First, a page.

Many souls today are apathetic toward the gospel. “Be saved from this perverse generation,” is an appeal that sounds to their lost ears like an alarmist warning from an out-of-touch fanatic. Yet, it is the cry of the Holy Spirit, the call of God Himself, which they are dismissing.
This is no new phenomenon. In Paul’s day, while prisoner on a ship, he warned the crew that it was dangerous to set sail, but “the centurion was more persuaded by the pilot and the captain of the ship than by what was being said by Paul” (Acts 27:11). In his own mind, the centurion was being sensible! The ship’s captain is the qualified resource, not the man being held as a prisoner. Likewise, in our day, many take counsel from the wealthy business man or the worldly achiever who has done much for himself. They see no profit in taking direction from those who lose all their rights and ambitions to follow Jesus Christ. They quickly pass by the discernment of the Spirit-filled man; the voice of worldly wisdom, qualifications and degrees, sounds more reasonable.
This ought to be expected on the shores of Fair Havens. The crew to which Paul was bound saw no signs of disaster from that vantage point. “Everything looks fair here,” they said, “and we have all the safe haven we need at the moment.” Many are saying the same things today. Among the comforts of ordinary life, there is an added comfort in knowing that the “majority” has “reached a decision” to sail ahead without heeding the voice of warning that God sent (27:12).
In His mercy, God allows the apathetic to leave Fair Havens and go on a little further in self-will so they can see the perilous shipwreck of steering their own lives independent of God. When a treacherous storm sets in and the air of complacency dissolves, our delusions can ironically begin being stripped away. God mercifully opens our eyes to perceive what is truly valuable and what is not; only when “violently storm-tossed” will many begin throwing cargo off their ship (27:18). Many things that were once thought useful, interesting, or helpful, prove to be useless hindrances to being rescued. For the good work of God to be done in us, we must let Him remove every last one of these faulty lifelines, until “all hope of…being saved” is “gradually abandoned” (27:20).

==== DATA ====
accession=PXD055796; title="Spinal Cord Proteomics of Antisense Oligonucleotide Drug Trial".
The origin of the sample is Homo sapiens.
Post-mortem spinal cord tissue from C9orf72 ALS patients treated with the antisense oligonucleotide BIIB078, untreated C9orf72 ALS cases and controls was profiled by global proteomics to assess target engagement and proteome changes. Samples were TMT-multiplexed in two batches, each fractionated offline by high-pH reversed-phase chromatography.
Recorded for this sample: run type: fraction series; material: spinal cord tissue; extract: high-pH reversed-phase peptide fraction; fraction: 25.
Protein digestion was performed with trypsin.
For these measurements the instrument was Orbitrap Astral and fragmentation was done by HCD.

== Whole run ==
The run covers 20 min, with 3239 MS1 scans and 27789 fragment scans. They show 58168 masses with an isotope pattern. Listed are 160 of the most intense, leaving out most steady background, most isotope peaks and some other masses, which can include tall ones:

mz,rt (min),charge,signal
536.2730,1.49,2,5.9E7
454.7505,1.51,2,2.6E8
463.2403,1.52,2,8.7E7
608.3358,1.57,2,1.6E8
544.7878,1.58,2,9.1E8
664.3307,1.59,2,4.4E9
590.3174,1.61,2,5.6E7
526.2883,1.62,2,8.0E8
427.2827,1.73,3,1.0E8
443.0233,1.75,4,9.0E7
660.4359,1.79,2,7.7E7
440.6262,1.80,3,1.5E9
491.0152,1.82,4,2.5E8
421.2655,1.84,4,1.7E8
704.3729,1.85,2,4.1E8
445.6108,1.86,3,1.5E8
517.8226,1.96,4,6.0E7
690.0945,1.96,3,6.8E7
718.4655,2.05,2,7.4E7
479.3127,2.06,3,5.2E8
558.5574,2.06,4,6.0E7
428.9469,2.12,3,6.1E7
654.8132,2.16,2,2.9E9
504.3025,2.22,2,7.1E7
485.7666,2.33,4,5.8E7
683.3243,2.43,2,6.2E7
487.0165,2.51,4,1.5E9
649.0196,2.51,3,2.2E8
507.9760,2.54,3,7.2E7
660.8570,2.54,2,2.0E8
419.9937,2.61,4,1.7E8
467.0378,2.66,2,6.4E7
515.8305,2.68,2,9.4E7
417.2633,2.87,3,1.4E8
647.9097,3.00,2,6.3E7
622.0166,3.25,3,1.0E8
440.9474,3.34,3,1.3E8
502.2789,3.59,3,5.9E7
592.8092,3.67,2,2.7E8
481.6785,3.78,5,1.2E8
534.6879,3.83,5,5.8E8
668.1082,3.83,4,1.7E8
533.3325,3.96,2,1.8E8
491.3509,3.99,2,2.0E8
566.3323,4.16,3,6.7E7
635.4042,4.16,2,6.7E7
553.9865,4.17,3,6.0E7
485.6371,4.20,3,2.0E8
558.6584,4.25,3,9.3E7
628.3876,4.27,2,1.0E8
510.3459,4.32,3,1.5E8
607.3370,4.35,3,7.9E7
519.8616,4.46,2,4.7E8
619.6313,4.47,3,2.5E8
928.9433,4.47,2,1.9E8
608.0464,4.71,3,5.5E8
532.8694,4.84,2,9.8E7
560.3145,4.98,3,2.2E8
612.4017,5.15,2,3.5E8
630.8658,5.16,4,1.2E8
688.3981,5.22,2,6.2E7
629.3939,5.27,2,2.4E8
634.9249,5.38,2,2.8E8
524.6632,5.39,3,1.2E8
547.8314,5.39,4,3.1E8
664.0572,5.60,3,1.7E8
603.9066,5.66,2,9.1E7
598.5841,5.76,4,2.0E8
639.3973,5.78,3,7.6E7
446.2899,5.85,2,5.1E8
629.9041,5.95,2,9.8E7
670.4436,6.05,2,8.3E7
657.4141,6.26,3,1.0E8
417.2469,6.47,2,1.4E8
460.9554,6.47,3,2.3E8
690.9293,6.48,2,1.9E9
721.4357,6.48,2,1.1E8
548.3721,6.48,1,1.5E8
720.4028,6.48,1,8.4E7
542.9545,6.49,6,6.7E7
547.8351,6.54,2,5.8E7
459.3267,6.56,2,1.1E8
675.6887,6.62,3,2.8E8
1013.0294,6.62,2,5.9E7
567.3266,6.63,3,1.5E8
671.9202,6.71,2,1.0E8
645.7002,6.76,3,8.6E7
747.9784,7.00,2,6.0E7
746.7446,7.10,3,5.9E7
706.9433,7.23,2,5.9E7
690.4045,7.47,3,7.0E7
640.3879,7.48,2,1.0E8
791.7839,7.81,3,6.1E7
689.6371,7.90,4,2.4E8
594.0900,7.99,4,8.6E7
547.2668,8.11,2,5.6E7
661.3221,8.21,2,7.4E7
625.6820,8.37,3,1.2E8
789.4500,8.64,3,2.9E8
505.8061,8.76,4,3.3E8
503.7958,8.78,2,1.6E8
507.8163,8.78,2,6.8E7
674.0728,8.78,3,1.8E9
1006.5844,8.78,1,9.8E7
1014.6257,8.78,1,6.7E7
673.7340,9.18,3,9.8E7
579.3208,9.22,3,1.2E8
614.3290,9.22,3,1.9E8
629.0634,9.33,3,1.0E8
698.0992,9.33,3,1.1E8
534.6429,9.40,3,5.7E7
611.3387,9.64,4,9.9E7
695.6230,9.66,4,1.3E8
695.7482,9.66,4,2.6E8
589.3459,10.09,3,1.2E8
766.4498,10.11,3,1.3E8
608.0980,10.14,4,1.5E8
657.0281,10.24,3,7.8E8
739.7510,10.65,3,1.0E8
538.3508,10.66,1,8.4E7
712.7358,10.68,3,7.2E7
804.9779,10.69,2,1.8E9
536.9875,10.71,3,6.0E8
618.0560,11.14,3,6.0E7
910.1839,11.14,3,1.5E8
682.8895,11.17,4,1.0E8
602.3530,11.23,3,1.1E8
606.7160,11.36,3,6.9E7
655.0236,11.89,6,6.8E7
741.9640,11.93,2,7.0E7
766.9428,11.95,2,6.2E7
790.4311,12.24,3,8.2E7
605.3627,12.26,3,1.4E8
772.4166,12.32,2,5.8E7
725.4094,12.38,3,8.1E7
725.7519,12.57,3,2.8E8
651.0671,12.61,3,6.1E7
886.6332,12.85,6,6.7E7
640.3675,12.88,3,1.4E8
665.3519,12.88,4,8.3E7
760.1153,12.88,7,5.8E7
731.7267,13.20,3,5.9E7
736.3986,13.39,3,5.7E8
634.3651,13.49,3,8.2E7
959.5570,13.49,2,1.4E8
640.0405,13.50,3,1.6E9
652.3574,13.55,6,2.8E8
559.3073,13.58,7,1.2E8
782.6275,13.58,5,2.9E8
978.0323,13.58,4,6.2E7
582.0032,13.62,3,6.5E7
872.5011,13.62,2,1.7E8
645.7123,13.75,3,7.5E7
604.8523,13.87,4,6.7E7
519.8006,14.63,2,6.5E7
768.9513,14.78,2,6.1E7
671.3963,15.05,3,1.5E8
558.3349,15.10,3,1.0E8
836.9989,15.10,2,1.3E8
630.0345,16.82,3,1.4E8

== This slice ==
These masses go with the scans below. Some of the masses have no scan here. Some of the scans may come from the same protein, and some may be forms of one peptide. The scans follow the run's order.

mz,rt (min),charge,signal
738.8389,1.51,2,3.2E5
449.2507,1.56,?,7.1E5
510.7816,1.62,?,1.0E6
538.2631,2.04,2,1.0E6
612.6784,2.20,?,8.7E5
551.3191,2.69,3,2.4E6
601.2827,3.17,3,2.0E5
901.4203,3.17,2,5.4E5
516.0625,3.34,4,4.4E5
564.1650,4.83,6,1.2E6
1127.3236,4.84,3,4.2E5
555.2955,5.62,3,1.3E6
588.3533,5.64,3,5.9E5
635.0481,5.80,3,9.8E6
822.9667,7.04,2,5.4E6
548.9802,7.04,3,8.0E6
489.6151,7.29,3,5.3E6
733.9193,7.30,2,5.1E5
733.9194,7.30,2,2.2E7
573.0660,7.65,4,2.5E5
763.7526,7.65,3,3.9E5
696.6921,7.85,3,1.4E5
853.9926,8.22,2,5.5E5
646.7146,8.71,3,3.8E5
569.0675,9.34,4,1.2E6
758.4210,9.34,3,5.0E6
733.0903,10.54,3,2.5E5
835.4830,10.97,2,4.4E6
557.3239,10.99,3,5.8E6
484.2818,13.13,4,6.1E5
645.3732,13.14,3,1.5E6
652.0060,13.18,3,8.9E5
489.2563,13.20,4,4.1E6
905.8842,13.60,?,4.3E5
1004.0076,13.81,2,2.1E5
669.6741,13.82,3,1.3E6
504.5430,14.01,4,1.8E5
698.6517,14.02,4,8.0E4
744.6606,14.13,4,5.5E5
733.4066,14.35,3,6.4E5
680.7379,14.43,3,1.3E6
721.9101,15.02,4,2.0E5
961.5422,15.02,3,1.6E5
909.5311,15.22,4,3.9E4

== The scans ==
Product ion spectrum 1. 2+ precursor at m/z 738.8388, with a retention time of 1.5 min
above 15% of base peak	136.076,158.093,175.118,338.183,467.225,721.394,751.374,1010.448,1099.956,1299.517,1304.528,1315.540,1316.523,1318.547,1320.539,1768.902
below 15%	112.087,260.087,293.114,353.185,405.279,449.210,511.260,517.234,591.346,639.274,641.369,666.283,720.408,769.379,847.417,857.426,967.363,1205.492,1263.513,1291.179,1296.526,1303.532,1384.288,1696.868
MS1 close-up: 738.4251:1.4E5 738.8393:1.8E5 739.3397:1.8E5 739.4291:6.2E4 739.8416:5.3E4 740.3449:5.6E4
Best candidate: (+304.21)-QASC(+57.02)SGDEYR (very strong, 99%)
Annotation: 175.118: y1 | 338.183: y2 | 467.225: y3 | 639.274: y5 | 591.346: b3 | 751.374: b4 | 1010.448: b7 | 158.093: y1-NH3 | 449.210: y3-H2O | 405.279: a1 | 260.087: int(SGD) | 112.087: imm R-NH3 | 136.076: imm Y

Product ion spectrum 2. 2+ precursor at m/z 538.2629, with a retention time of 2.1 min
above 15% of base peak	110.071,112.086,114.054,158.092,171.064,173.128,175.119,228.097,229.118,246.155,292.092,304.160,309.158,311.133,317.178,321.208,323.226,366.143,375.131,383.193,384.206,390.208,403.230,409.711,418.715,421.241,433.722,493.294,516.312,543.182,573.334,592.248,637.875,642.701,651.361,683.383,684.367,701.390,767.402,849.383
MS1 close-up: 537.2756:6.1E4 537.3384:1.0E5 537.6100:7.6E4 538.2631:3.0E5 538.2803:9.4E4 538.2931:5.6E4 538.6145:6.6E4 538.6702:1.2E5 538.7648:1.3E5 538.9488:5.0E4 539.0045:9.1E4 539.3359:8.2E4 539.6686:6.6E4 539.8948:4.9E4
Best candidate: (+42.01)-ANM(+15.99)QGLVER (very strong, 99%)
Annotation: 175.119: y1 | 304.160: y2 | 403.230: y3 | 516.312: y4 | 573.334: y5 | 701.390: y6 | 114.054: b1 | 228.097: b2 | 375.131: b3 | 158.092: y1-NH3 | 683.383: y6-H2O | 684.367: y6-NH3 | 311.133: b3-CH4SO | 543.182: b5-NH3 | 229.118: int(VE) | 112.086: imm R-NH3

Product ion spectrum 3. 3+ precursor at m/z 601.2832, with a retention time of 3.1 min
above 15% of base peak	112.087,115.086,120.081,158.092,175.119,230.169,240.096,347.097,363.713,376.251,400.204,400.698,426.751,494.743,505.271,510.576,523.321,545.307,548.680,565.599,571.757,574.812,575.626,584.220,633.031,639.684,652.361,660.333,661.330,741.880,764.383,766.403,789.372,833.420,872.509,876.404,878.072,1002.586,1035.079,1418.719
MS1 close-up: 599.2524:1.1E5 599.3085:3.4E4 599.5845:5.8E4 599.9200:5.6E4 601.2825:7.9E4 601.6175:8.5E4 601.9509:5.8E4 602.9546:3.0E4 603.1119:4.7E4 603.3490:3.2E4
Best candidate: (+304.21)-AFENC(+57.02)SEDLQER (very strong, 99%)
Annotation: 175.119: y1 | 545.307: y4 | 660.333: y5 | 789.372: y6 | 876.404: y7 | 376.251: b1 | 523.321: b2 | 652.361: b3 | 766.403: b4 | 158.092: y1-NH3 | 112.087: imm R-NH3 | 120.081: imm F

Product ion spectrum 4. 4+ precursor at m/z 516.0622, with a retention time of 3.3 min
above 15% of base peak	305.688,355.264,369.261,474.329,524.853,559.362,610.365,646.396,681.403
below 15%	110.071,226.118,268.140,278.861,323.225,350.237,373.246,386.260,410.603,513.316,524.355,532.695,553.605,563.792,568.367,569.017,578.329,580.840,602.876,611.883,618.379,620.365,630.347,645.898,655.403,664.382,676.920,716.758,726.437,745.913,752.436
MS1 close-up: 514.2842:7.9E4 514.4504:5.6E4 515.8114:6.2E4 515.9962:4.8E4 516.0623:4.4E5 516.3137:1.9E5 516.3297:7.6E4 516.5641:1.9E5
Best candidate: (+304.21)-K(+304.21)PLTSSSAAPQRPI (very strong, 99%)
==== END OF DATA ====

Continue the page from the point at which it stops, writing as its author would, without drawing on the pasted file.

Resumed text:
Yet, the point of despairing over our false hopes is, amazingly, the point when God steps in with a voice of hope. Paul reminds them of God’s warning (27:21) but does not proceed to scold them for disobedience; the desperate circumstances have already done enough. His very next word to them is, “keep up your courage, for there will be no loss of life among you” (27:22). When the promised storm comes, Paul becomes a herald of the awesome mercy of God. There was hope for all, if they would simply turn and listen to the voice they had rejected (27:31).
We must avoid a one-size-fits-all approach to prophesying. Pray to be used by God to speak a needed word into someone’s life. Don’t demand to know when God does it, and don’t expect it will always look the same. Some around us will need a word that humbles them. Many others will be weary from storms and will need a word of hope that points them to seek the face of Jesus Christ. You and I ought to pray daily that God will use our tongues to speak the right word at the right time. He will, if we habitually listen to Him and not the majority. “The Lord God has given me the tongue of disciples, that I may know how to sustain the weary one with a word. … He awakens my ear to listen as a disciple” (Isaiah 50:4).
The Rock Church